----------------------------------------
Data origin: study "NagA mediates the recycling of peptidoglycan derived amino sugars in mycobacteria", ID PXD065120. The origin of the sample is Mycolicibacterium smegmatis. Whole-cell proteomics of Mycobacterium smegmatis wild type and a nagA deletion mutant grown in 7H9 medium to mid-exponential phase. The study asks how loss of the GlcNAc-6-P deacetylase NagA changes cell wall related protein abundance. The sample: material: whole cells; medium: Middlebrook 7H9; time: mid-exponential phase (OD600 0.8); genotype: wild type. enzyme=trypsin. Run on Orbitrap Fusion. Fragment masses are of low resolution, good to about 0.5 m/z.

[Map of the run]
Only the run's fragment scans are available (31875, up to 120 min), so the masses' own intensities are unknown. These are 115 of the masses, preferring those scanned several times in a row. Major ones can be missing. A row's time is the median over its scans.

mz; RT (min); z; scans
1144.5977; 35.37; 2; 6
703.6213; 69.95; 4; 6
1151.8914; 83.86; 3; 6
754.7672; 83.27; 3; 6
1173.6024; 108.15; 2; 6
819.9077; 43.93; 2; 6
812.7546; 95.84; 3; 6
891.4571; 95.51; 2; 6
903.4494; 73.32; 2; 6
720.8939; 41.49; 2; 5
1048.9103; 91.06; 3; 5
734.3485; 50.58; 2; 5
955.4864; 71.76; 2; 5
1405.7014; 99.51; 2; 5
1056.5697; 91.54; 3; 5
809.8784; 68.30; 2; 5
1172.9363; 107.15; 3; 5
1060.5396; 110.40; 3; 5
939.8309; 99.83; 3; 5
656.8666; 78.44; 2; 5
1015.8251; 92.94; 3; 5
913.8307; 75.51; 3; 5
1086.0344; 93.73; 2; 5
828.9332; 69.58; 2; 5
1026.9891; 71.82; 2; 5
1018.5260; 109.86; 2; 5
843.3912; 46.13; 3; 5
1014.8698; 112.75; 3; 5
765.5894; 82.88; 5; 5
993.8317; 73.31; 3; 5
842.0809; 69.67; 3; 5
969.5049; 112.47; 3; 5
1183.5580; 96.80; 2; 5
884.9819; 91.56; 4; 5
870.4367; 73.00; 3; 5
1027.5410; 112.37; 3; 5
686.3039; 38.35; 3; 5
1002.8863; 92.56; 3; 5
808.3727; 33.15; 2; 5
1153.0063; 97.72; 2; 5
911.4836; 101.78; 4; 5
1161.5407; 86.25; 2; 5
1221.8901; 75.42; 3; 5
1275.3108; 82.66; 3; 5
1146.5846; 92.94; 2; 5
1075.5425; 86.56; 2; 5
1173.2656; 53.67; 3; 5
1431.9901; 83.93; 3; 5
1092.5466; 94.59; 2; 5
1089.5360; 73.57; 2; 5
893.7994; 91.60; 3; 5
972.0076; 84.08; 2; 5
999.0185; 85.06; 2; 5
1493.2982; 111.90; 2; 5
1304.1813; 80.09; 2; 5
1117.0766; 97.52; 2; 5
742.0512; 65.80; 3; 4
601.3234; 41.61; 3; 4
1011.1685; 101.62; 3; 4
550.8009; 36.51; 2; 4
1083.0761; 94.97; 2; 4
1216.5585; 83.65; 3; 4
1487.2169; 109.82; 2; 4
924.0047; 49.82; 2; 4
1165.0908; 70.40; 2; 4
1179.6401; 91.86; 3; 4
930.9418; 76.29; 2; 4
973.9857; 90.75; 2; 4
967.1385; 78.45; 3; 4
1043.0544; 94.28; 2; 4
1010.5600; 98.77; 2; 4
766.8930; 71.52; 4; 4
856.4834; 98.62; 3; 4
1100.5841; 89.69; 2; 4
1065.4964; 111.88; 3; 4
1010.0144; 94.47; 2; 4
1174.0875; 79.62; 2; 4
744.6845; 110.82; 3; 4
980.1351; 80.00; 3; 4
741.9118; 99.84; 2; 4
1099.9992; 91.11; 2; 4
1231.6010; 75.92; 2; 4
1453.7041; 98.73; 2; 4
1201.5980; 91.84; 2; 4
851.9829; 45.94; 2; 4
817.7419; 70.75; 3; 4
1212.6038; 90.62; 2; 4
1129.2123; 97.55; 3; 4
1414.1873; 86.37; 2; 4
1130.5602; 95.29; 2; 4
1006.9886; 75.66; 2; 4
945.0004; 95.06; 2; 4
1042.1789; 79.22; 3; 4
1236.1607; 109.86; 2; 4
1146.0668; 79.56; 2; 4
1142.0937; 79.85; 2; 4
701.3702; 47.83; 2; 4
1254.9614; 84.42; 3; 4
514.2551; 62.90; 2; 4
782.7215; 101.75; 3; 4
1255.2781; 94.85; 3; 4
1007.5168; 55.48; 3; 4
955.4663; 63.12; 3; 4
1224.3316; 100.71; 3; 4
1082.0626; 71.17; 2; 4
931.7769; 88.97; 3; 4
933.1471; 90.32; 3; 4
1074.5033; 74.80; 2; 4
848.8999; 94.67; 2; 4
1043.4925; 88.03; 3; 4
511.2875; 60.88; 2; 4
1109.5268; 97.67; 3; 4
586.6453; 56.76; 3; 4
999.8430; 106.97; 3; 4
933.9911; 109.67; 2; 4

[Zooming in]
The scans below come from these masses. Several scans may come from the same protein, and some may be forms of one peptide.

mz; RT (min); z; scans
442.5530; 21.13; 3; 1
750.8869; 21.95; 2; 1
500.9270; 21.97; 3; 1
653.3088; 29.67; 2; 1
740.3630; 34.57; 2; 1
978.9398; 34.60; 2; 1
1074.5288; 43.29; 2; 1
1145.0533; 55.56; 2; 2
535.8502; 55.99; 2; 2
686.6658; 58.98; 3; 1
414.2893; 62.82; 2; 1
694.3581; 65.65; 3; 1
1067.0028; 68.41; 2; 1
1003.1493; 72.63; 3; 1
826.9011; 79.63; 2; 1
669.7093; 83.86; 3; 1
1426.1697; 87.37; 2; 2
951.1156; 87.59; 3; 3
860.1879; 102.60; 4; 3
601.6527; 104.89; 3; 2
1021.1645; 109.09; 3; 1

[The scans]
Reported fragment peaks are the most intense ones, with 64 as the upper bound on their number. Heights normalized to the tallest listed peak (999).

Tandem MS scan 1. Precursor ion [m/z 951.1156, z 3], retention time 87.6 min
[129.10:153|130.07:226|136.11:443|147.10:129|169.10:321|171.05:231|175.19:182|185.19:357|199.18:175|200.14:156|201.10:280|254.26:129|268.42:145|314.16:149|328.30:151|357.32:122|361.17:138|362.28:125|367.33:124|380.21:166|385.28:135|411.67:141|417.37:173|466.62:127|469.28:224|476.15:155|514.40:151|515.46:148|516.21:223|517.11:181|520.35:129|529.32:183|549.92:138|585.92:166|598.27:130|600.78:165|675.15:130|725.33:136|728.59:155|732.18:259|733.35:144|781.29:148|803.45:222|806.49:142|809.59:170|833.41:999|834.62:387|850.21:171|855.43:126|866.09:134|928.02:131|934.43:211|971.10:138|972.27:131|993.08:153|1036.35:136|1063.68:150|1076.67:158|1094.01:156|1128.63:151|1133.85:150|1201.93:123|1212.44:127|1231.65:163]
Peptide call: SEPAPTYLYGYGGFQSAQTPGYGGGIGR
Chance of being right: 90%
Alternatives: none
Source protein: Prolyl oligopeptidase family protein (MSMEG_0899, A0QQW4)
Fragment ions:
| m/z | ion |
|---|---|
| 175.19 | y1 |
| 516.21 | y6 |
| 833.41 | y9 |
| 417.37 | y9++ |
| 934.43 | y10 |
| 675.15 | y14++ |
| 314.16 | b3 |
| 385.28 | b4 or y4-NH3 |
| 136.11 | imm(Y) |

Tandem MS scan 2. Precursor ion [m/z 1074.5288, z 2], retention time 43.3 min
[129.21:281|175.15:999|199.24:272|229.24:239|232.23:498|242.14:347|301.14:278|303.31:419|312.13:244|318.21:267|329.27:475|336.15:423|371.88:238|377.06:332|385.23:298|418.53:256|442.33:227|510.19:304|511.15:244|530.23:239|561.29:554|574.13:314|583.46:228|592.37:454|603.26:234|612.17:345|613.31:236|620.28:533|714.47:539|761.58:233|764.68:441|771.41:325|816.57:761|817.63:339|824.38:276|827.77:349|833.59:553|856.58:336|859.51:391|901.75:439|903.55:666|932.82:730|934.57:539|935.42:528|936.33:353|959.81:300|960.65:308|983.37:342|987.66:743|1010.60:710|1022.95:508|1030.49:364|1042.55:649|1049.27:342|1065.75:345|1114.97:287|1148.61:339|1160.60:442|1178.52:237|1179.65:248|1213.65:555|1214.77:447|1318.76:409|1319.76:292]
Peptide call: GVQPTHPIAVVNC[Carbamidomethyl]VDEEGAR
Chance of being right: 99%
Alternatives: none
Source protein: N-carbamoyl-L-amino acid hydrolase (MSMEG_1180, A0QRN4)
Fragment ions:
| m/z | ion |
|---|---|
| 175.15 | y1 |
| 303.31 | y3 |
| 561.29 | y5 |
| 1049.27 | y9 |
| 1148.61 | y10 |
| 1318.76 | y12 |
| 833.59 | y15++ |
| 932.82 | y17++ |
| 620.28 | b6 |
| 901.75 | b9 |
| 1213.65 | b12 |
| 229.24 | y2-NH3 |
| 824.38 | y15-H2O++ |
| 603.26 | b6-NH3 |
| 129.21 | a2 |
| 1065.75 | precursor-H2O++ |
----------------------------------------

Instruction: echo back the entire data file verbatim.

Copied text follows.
Data origin: study "NagA mediates the recycling of peptidoglycan derived amino sugars in mycobacteria", ID PXD065120. The origin of the sample is Mycolicibacterium smegmatis. Whole-cell proteomics of Mycobacterium smegmatis wild type and a nagA deletion mutant grown in 7H9 medium to mid-exponential phase. The study asks how loss of the GlcNAc-6-P deacetylase NagA changes cell wall related protein abundance. The sample: material: whole cells; medium: Middlebrook 7H9; time: mid-exponential phase (OD600 0.8); genotype: wild type. enzyme=trypsin. Run on Orbitrap Fusion. Fragment masses are of low resolution, good to about 0.5 m/z.

[Map of the run]
Only the run's fragment scans are available (31875, up to 120 min), so the masses' own intensities are unknown. These are 115 of the masses, preferring those scanned several times in a row. Major ones can be missing. A row's time is the median over its scans.

mz; RT (min); z; scans
1144.5977; 35.37; 2; 6
703.6213; 69.95; 4; 6
1151.8914; 83.86; 3; 6
754.7672; 83.27; 3; 6
1173.6024; 108.15; 2; 6
819.9077; 43.93; 2; 6
812.7546; 95.84; 3; 6
891.4571; 95.51; 2; 6
903.4494; 73.32; 2; 6
720.8939; 41.49; 2; 5
1048.9103; 91.06; 3; 5
734.3485; 50.58; 2; 5
955.4864; 71.76; 2; 5
1405.7014; 99.51; 2; 5
1056.5697; 91.54; 3; 5
809.8784; 68.30; 2; 5
1172.9363; 107.15; 3; 5
1060.5396; 110.40; 3; 5
939.8309; 99.83; 3; 5
656.8666; 78.44; 2; 5
1015.8251; 92.94; 3; 5
913.8307; 75.51; 3; 5
1086.0344; 93.73; 2; 5
828.9332; 69.58; 2; 5
1026.9891; 71.82; 2; 5
1018.5260; 109.86; 2; 5
843.3912; 46.13; 3; 5
1014.8698; 112.75; 3; 5
765.5894; 82.88; 5; 5
993.8317; 73.31; 3; 5
842.0809; 69.67; 3; 5
969.5049; 112.47; 3; 5
1183.5580; 96.80; 2; 5
884.9819; 91.56; 4; 5
870.4367; 73.00; 3; 5
1027.5410; 112.37; 3; 5
686.3039; 38.35; 3; 5
1002.8863; 92.56; 3; 5
808.3727; 33.15; 2; 5
1153.0063; 97.72; 2; 5
911.4836; 101.78; 4; 5
1161.5407; 86.25; 2; 5
1221.8901; 75.42; 3; 5
1275.3108; 82.66; 3; 5
1146.5846; 92.94; 2; 5
1075.5425; 86.56; 2; 5
1173.2656; 53.67; 3; 5
1431.9901; 83.93; 3; 5
1092.5466; 94.59; 2; 5
1089.5360; 73.57; 2; 5
893.7994; 91.60; 3; 5
972.0076; 84.08; 2; 5
999.0185; 85.06; 2; 5
1493.2982; 111.90; 2; 5
1304.1813; 80.09; 2; 5
1117.0766; 97.52; 2; 5
742.0512; 65.80; 3; 4
601.3234; 41.61; 3; 4
1011.1685; 101.62; 3; 4
550.8009; 36.51; 2; 4
1083.0761; 94.97; 2; 4
1216.5585; 83.65; 3; 4
1487.2169; 109.82; 2; 4
924.0047; 49.82; 2; 4
1165.0908; 70.40; 2; 4
1179.6401; 91.86; 3; 4
930.9418; 76.29; 2; 4
973.9857; 90.75; 2; 4
967.1385; 78.45; 3; 4
1043.0544; 94.28; 2; 4
1010.5600; 98.77; 2; 4
766.8930; 71.52; 4; 4
856.4834; 98.62; 3; 4
1100.5841; 89.69; 2; 4
1065.4964; 111.88; 3; 4
1010.0144; 94.47; 2; 4
1174.0875; 79.62; 2; 4
744.6845; 110.82; 3; 4
980.1351; 80.00; 3; 4
741.9118; 99.84; 2; 4
1099.9992; 91.11; 2; 4
1231.6010; 75.92; 2; 4
1453.7041; 98.73; 2; 4
1201.5980; 91.84; 2; 4
851.9829; 45.94; 2; 4
817.7419; 70.75; 3; 4
1212.6038; 90.62; 2; 4
1129.2123; 97.55; 3; 4
1414.1873; 86.37; 2; 4
1130.5602; 95.29; 2; 4
1006.9886; 75.66; 2; 4
945.0004; 95.06; 2; 4
1042.1789; 79.22; 3; 4
1236.1607; 109.86; 2; 4
1146.0668; 79.56; 2; 4
1142.0937; 79.85; 2; 4
701.3702; 47.83; 2; 4
1254.9614; 84.42; 3; 4
514.2551; 62.90; 2; 4
782.7215; 101.75; 3; 4
1255.2781; 94.85; 3; 4
1007.5168; 55.48; 3; 4
955.4663; 63.12; 3; 4
1224.3316; 100.71; 3; 4
1082.0626; 71.17; 2; 4
931.7769; 88.97; 3; 4
933.1471; 90.32; 3; 4
1074.5033; 74.80; 2; 4
848.8999; 94.67; 2; 4
1043.4925; 88.03; 3; 4
511.2875; 60.88; 2; 4
1109.5268; 97.67; 3; 4
586.6453; 56.76; 3; 4
999.8430; 106.97; 3; 4
933.9911; 109.67; 2; 4

[Zooming in]
The scans below come from these masses. Several scans may come from the same protein, and some may be forms of one peptide.

mz; RT (min); z; scans
442.5530; 21.13; 3; 1
750.8869; 21.95; 2; 1
500.9270; 21.97; 3; 1
653.3088; 29.67; 2; 1
740.3630; 34.57; 2; 1
978.9398; 34.60; 2; 1
1074.5288; 43.29; 2; 1
1145.0533; 55.56; 2; 2
535.8502; 55.99; 2; 2
686.6658; 58.98; 3; 1
414.2893; 62.82; 2; 1
694.3581; 65.65; 3; 1
1067.0028; 68.41; 2; 1
1003.1493; 72.63; 3; 1
826.9011; 79.63; 2; 1
669.7093; 83.86; 3; 1
1426.1697; 87.37; 2; 2
951.1156; 87.59; 3; 3
860.1879; 102.60; 4; 3
601.6527; 104.89; 3; 2
1021.1645; 109.09; 3; 1

[The scans]
Reported fragment peaks are the most intense ones, with 64 as the upper bound on their number. Heights normalized to the tallest listed peak (999).

Tandem MS scan 1. Precursor ion [m/z 951.1156, z 3], retention time 87.6 min
[129.10:153|130.07:226|136.11:443|147.10:129|169.10:321|171.05:231|175.19:182|185.19:357|199.18:175|200.14:156|201.10:280|254.26:129|268.42:145|314.16:149|328.30:151|357.32:122|361.17:138|362.28:125|367.33:124|380.21:166|385.28:135|411.67:141|417.37:173|466.62:127|469.28:224|476.15:155|514.40:151|515.46:148|516.21:223|517.11:181|520.35:129|529.32:183|549.92:138|585.92:166|598.27:130|600.78:165|675.15:130|725.33:136|728.59:155|732.18:259|733.35:144|781.29:148|803.45:222|806.49:142|809.59:170|833.41:999|834.62:387|850.21:171|855.43:126|866.09:134|928.02:131|934.43:211|971.10:138|972.27:131|993.08:153|1036.35:136|1063.68:150|1076.67:158|1094.01:156|1128.63:151|1133.85:150|1201.93:123|1212.44:127|1231.65:163]
Peptide call: SEPAPTYLYGYGGFQSAQTPGYGGGIGR
Chance of being right: 90%
Alternatives: none
Source protein: Prolyl oligopeptidase family protein (MSMEG_0899, A0QQW4)
Fragment ions:
| m/z | ion |
|---|---|
| 175.19 | y1 |
| 516.21 | y6 |
| 833.41 | y9 |
| 417.37 | y9++ |
| 934.43 | y10 |
| 675.15 | y14++ |
| 314.16 | b3 |
| 385.28 | b4 or y4-NH3 |
| 136.11 | imm(Y) |

Tandem MS scan 2. Precursor ion [m/z 1074.5288, z 2], retention time 43.3 min
[129.21:281|175.15:999|199.24:272|229.24:239|232.23:498|242.14:347|301.14:278|303.31:419|312.13:244|318.21:267|329.27:475|336.15:423|371.88:238|377.06:332|385.23:298|418.53:256|442.33:227|510.19:304|511.15:244|530.23:239|561.29:554|574.13:314|583.46:228|592.37:454|603.26:234|612.17:345|613.31:236|620.28:533|714.47:539|761.58:233|764.68:441|771.41:325|816.57:761|817.63:339|824.38:276|827.77:349|833.59:553|856.58:336|859.51:391|901.75:439|903.55:666|932.82:730|934.57:539|935.42:528|936.33:353|959.81:300|960.65:308|983.37:342|987.66:743|1010.60:710|1022.95:508|1030.49:364|1042.55:649|1049.27:342|1065.75:345|1114.97:287|1148.61:339|1160.60:442|1178.52:237|1179.65:248|1213.65:555|1214.77:447|1318.76:409|1319.76:292]
Peptide call: GVQPTHPIAVVNC[Carbamidomethyl]VDEEGAR
Chance of being right: 99%
Alternatives: none
Source protein: N-carbamoyl-L-amino acid hydrolase (MSMEG_1180, A0QRN4)
Fragment ions:
| m/z | ion |
|---|---|
| 175.15 | y1 |
| 303.31 | y3 |
| 561.29 | y5 |
| 1049.27 | y9 |
| 1148.61 | y10 |
| 1318.76 | y12 |
| 833.59 | y15++ |
| 932.82 | y17++ |
| 620.28 | b6 |
| 901.75 | b9 |
| 1213.65 | b12 |
| 229.24 | y2-NH3 |
| 824.38 | y15-H2O++ |
| 603.26 | b6-NH3 |
| 129.21 | a2 |
| 1065.75 | precursor-H2O++ |